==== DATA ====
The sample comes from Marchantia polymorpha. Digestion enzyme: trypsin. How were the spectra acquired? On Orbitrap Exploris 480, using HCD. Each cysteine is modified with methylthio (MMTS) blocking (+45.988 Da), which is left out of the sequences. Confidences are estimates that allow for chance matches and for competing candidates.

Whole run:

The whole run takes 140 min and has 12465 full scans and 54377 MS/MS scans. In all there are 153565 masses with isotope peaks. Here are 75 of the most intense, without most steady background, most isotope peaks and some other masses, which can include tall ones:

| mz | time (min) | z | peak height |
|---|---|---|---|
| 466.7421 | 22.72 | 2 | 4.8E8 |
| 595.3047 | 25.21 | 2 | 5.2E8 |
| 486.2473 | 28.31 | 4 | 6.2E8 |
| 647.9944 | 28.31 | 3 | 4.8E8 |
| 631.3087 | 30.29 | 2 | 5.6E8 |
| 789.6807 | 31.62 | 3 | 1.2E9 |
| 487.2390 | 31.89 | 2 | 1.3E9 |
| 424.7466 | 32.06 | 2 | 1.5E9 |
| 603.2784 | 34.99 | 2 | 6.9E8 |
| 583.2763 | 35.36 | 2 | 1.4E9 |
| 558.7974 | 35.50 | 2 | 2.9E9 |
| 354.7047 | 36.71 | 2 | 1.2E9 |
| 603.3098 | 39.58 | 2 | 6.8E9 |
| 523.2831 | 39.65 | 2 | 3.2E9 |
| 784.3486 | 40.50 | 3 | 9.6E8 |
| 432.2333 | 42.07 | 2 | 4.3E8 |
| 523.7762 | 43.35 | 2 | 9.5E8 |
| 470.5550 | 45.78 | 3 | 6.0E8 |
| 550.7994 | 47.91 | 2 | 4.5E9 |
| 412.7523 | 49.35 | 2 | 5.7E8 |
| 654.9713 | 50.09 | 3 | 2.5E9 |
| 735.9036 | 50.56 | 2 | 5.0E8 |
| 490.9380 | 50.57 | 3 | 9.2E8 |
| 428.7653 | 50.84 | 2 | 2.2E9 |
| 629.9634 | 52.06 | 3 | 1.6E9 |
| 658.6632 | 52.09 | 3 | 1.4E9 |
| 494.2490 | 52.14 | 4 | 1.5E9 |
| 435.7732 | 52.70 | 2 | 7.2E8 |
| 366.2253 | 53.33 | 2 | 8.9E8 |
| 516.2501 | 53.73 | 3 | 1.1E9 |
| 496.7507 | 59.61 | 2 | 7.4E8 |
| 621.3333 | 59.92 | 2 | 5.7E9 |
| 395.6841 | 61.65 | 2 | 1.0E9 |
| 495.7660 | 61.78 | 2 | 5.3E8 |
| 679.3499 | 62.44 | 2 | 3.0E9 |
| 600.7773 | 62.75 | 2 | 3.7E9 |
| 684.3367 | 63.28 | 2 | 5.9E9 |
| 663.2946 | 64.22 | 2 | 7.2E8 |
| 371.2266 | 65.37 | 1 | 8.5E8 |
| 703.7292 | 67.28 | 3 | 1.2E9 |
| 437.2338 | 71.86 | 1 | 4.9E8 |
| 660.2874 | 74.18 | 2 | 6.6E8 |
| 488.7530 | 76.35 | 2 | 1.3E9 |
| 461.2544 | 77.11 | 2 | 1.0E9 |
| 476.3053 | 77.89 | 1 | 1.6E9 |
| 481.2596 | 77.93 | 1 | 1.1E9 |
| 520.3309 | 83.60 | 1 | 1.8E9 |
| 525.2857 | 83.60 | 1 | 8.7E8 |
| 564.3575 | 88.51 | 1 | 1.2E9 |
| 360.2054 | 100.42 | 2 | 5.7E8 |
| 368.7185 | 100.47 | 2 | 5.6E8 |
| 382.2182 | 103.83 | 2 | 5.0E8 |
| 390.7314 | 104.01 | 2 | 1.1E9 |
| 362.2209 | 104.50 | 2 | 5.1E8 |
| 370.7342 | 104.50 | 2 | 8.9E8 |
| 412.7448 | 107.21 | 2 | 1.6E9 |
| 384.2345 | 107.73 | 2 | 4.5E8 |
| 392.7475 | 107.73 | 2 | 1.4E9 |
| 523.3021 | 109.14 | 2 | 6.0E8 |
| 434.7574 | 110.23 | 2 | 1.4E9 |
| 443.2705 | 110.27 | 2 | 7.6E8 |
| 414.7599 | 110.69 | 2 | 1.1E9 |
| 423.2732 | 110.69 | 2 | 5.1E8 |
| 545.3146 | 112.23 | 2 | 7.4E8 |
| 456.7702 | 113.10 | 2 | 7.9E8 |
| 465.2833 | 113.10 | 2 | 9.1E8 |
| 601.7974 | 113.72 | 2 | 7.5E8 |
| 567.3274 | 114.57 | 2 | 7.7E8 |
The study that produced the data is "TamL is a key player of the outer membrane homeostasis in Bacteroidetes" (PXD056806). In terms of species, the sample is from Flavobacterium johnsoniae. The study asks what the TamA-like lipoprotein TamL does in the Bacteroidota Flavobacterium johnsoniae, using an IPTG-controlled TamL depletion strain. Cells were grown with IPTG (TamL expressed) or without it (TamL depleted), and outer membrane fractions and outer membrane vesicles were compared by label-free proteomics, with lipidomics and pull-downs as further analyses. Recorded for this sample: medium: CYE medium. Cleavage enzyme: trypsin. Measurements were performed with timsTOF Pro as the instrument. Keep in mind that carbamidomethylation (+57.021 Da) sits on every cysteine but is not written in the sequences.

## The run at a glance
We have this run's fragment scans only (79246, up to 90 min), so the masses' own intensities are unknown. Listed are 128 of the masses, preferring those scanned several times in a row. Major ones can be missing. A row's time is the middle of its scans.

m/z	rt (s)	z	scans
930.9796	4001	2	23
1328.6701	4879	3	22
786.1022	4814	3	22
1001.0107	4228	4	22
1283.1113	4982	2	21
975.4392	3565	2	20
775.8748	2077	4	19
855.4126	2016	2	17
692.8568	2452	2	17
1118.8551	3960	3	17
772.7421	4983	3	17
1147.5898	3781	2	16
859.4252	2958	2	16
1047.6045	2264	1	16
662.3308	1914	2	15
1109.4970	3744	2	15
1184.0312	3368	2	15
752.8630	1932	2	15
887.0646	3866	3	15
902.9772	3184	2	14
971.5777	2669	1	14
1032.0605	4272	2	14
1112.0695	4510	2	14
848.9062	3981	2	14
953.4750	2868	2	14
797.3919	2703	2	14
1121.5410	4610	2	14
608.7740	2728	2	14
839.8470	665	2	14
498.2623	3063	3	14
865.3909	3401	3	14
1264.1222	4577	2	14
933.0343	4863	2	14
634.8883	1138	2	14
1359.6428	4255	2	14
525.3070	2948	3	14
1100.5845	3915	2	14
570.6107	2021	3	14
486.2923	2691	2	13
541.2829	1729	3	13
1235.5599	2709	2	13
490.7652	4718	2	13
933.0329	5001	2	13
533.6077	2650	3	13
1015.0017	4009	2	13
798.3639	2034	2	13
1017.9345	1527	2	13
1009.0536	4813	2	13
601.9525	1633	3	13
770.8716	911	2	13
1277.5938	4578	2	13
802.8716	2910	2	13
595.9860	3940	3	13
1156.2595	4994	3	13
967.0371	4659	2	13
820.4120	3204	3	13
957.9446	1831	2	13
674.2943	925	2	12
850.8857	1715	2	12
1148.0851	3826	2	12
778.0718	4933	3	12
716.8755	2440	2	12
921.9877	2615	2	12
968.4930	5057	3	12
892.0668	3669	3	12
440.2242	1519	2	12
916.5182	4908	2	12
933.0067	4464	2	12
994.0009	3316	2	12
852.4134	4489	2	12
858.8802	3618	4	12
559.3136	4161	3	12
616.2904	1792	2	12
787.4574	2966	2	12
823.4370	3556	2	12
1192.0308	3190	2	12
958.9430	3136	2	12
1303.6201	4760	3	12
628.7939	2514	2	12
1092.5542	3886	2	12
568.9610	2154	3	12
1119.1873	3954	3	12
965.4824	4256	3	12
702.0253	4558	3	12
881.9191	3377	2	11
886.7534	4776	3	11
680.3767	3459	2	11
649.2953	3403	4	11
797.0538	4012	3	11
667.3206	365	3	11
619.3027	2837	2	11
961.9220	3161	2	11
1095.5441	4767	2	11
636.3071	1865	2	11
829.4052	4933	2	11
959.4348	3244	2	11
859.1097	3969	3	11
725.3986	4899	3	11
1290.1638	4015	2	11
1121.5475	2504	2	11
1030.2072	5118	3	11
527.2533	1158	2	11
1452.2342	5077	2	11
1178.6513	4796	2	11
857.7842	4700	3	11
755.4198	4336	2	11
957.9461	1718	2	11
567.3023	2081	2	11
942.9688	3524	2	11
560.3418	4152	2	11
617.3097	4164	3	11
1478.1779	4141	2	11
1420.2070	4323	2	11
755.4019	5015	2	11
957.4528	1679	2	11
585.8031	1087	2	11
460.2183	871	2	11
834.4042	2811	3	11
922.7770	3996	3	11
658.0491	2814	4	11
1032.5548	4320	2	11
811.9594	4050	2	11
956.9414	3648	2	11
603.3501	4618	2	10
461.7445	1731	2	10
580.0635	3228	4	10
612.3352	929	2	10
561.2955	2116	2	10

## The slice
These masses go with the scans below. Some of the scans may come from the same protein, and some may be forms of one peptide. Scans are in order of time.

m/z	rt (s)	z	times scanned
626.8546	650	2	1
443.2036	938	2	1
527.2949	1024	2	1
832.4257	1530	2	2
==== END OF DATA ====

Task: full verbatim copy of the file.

The sample comes from Marchantia polymorpha. Digestion enzyme: trypsin. How were the spectra acquired? On Orbitrap Exploris 480, using HCD. Each cysteine is modified with methylthio (MMTS) blocking (+45.988 Da), which is left out of the sequences. Confidences are estimates that allow for chance matches and for competing candidates.

Whole run:

The whole run takes 140 min and has 12465 full scans and 54377 MS/MS scans. In all there are 153565 masses with isotope peaks. Here are 75 of the most intense, without most steady background, most isotope peaks and some other masses, which can include tall ones:

| mz | time (min) | z | peak height |
|---|---|---|---|
| 466.7421 | 22.72 | 2 | 4.8E8 |
| 595.3047 | 25.21 | 2 | 5.2E8 |
| 486.2473 | 28.31 | 4 | 6.2E8 |
| 647.9944 | 28.31 | 3 | 4.8E8 |
| 631.3087 | 30.29 | 2 | 5.6E8 |
| 789.6807 | 31.62 | 3 | 1.2E9 |
| 487.2390 | 31.89 | 2 | 1.3E9 |
| 424.7466 | 32.06 | 2 | 1.5E9 |
| 603.2784 | 34.99 | 2 | 6.9E8 |
| 583.2763 | 35.36 | 2 | 1.4E9 |
| 558.7974 | 35.50 | 2 | 2.9E9 |
| 354.7047 | 36.71 | 2 | 1.2E9 |
| 603.3098 | 39.58 | 2 | 6.8E9 |
| 523.2831 | 39.65 | 2 | 3.2E9 |
| 784.3486 | 40.50 | 3 | 9.6E8 |
| 432.2333 | 42.07 | 2 | 4.3E8 |
| 523.7762 | 43.35 | 2 | 9.5E8 |
| 470.5550 | 45.78 | 3 | 6.0E8 |
| 550.7994 | 47.91 | 2 | 4.5E9 |
| 412.7523 | 49.35 | 2 | 5.7E8 |
| 654.9713 | 50.09 | 3 | 2.5E9 |
| 735.9036 | 50.56 | 2 | 5.0E8 |
| 490.9380 | 50.57 | 3 | 9.2E8 |
| 428.7653 | 50.84 | 2 | 2.2E9 |
| 629.9634 | 52.06 | 3 | 1.6E9 |
| 658.6632 | 52.09 | 3 | 1.4E9 |
| 494.2490 | 52.14 | 4 | 1.5E9 |
| 435.7732 | 52.70 | 2 | 7.2E8 |
| 366.2253 | 53.33 | 2 | 8.9E8 |
| 516.2501 | 53.73 | 3 | 1.1E9 |
| 496.7507 | 59.61 | 2 | 7.4E8 |
| 621.3333 | 59.92 | 2 | 5.7E9 |
| 395.6841 | 61.65 | 2 | 1.0E9 |
| 495.7660 | 61.78 | 2 | 5.3E8 |
| 679.3499 | 62.44 | 2 | 3.0E9 |
| 600.7773 | 62.75 | 2 | 3.7E9 |
| 684.3367 | 63.28 | 2 | 5.9E9 |
| 663.2946 | 64.22 | 2 | 7.2E8 |
| 371.2266 | 65.37 | 1 | 8.5E8 |
| 703.7292 | 67.28 | 3 | 1.2E9 |
| 437.2338 | 71.86 | 1 | 4.9E8 |
| 660.2874 | 74.18 | 2 | 6.6E8 |
| 488.7530 | 76.35 | 2 | 1.3E9 |
| 461.2544 | 77.11 | 2 | 1.0E9 |
| 476.3053 | 77.89 | 1 | 1.6E9 |
| 481.2596 | 77.93 | 1 | 1.1E9 |
| 520.3309 | 83.60 | 1 | 1.8E9 |
| 525.2857 | 83.60 | 1 | 8.7E8 |
| 564.3575 | 88.51 | 1 | 1.2E9 |
| 360.2054 | 100.42 | 2 | 5.7E8 |
| 368.7185 | 100.47 | 2 | 5.6E8 |
| 382.2182 | 103.83 | 2 | 5.0E8 |
| 390.7314 | 104.01 | 2 | 1.1E9 |
| 362.2209 | 104.50 | 2 | 5.1E8 |
| 370.7342 | 104.50 | 2 | 8.9E8 |
| 412.7448 | 107.21 | 2 | 1.6E9 |
| 384.2345 | 107.73 | 2 | 4.5E8 |
| 392.7475 | 107.73 | 2 | 1.4E9 |
| 523.3021 | 109.14 | 2 | 6.0E8 |
| 434.7574 | 110.23 | 2 | 1.4E9 |
| 443.2705 | 110.27 | 2 | 7.6E8 |
| 414.7599 | 110.69 | 2 | 1.1E9 |
| 423.2732 | 110.69 | 2 | 5.1E8 |
| 545.3146 | 112.23 | 2 | 7.4E8 |
| 456.7702 | 113.10 | 2 | 7.9E8 |
| 465.2833 | 113.10 | 2 | 9.1E8 |
| 601.7974 | 113.72 | 2 | 7.5E8 |
| 567.3274 | 114.57 | 2 | 7.7E8 |
The study that produced the data is "TamL is a key player of the outer membrane homeostasis in Bacteroidetes" (PXD056806). In terms of species, the sample is from Flavobacterium johnsoniae. The study asks what the TamA-like lipoprotein TamL does in the Bacteroidota Flavobacterium johnsoniae, using an IPTG-controlled TamL depletion strain. Cells were grown with IPTG (TamL expressed) or without it (TamL depleted), and outer membrane fractions and outer membrane vesicles were compared by label-free proteomics, with lipidomics and pull-downs as further analyses. Recorded for this sample: medium: CYE medium. Cleavage enzyme: trypsin. Measurements were performed with timsTOF Pro as the instrument. Keep in mind that carbamidomethylation (+57.021 Da) sits on every cysteine but is not written in the sequences.

## The run at a glance
We have this run's fragment scans only (79246, up to 90 min), so the masses' own intensities are unknown. Listed are 128 of the masses, preferring those scanned several times in a row. Major ones can be missing. A row's time is the middle of its scans.

m/z	rt (s)	z	scans
930.9796	4001	2	23
1328.6701	4879	3	22
786.1022	4814	3	22
1001.0107	4228	4	22
1283.1113	4982	2	21
975.4392	3565	2	20
775.8748	2077	4	19
855.4126	2016	2	17
692.8568	2452	2	17
1118.8551	3960	3	17
772.7421	4983	3	17
1147.5898	3781	2	16
859.4252	2958	2	16
1047.6045	2264	1	16
662.3308	1914	2	15
1109.4970	3744	2	15
1184.0312	3368	2	15
752.8630	1932	2	15
887.0646	3866	3	15
902.9772	3184	2	14
971.5777	2669	1	14
1032.0605	4272	2	14
1112.0695	4510	2	14
848.9062	3981	2	14
953.4750	2868	2	14
797.3919	2703	2	14
1121.5410	4610	2	14
608.7740	2728	2	14
839.8470	665	2	14
498.2623	3063	3	14
865.3909	3401	3	14
1264.1222	4577	2	14
933.0343	4863	2	14
634.8883	1138	2	14
1359.6428	4255	2	14
525.3070	2948	3	14
1100.5845	3915	2	14
570.6107	2021	3	14
486.2923	2691	2	13
541.2829	1729	3	13
1235.5599	2709	2	13
490.7652	4718	2	13
933.0329	5001	2	13
533.6077	2650	3	13
1015.0017	4009	2	13
798.3639	2034	2	13
1017.9345	1527	2	13
1009.0536	4813	2	13
601.9525	1633	3	13
770.8716	911	2	13
1277.5938	4578	2	13
802.8716	2910	2	13
595.9860	3940	3	13
1156.2595	4994	3	13
967.0371	4659	2	13
820.4120	3204	3	13
957.9446	1831	2	13
674.2943	925	2	12
850.8857	1715	2	12
1148.0851	3826	2	12
778.0718	4933	3	12
716.8755	2440	2	12
921.9877	2615	2	12
968.4930	5057	3	12
892.0668	3669	3	12
440.2242	1519	2	12
916.5182	4908	2	12
933.0067	4464	2	12
994.0009	3316	2	12
852.4134	4489	2	12
858.8802	3618	4	12
559.3136	4161	3	12
616.2904	1792	2	12
787.4574	2966	2	12
823.4370	3556	2	12
1192.0308	3190	2	12
958.9430	3136	2	12
1303.6201	4760	3	12
628.7939	2514	2	12
1092.5542	3886	2	12
568.9610	2154	3	12
1119.1873	3954	3	12
965.4824	4256	3	12
702.0253	4558	3	12
881.9191	3377	2	11
886.7534	4776	3	11
680.3767	3459	2	11
649.2953	3403	4	11
797.0538	4012	3	11
667.3206	365	3	11
619.3027	2837	2	11
961.9220	3161	2	11
1095.5441	4767	2	11
636.3071	1865	2	11
829.4052	4933	2	11
959.4348	3244	2	11
859.1097	3969	3	11
725.3986	4899	3	11
1290.1638	4015	2	11
1121.5475	2504	2	11
1030.2072	5118	3	11
527.2533	1158	2	11
1452.2342	5077	2	11
1178.6513	4796	2	11
857.7842	4700	3	11
755.4198	4336	2	11
957.9461	1718	2	11
567.3023	2081	2	11
942.9688	3524	2	11
560.3418	4152	2	11
617.3097	4164	3	11
1478.1779	4141	2	11
1420.2070	4323	2	11
755.4019	5015	2	11
957.4528	1679	2	11
585.8031	1087	2	11
460.2183	871	2	11
834.4042	2811	3	11
922.7770	3996	3	11
658.0491	2814	4	11
1032.5548	4320	2	11
811.9594	4050	2	11
956.9414	3648	2	11
603.3501	4618	2	10
461.7445	1731	2	10
580.0635	3228	4	10
612.3352	929	2	10
561.2955	2116	2	10

## The slice
These masses go with the scans below. Some of the scans may come from the same protein, and some may be forms of one peptide. Scans are in order of time.

m/z	rt (s)	z	times scanned
626.8546	650	2	1
443.2036	938	2	1
527.2949	1024	2	1
832.4257	1530	2	2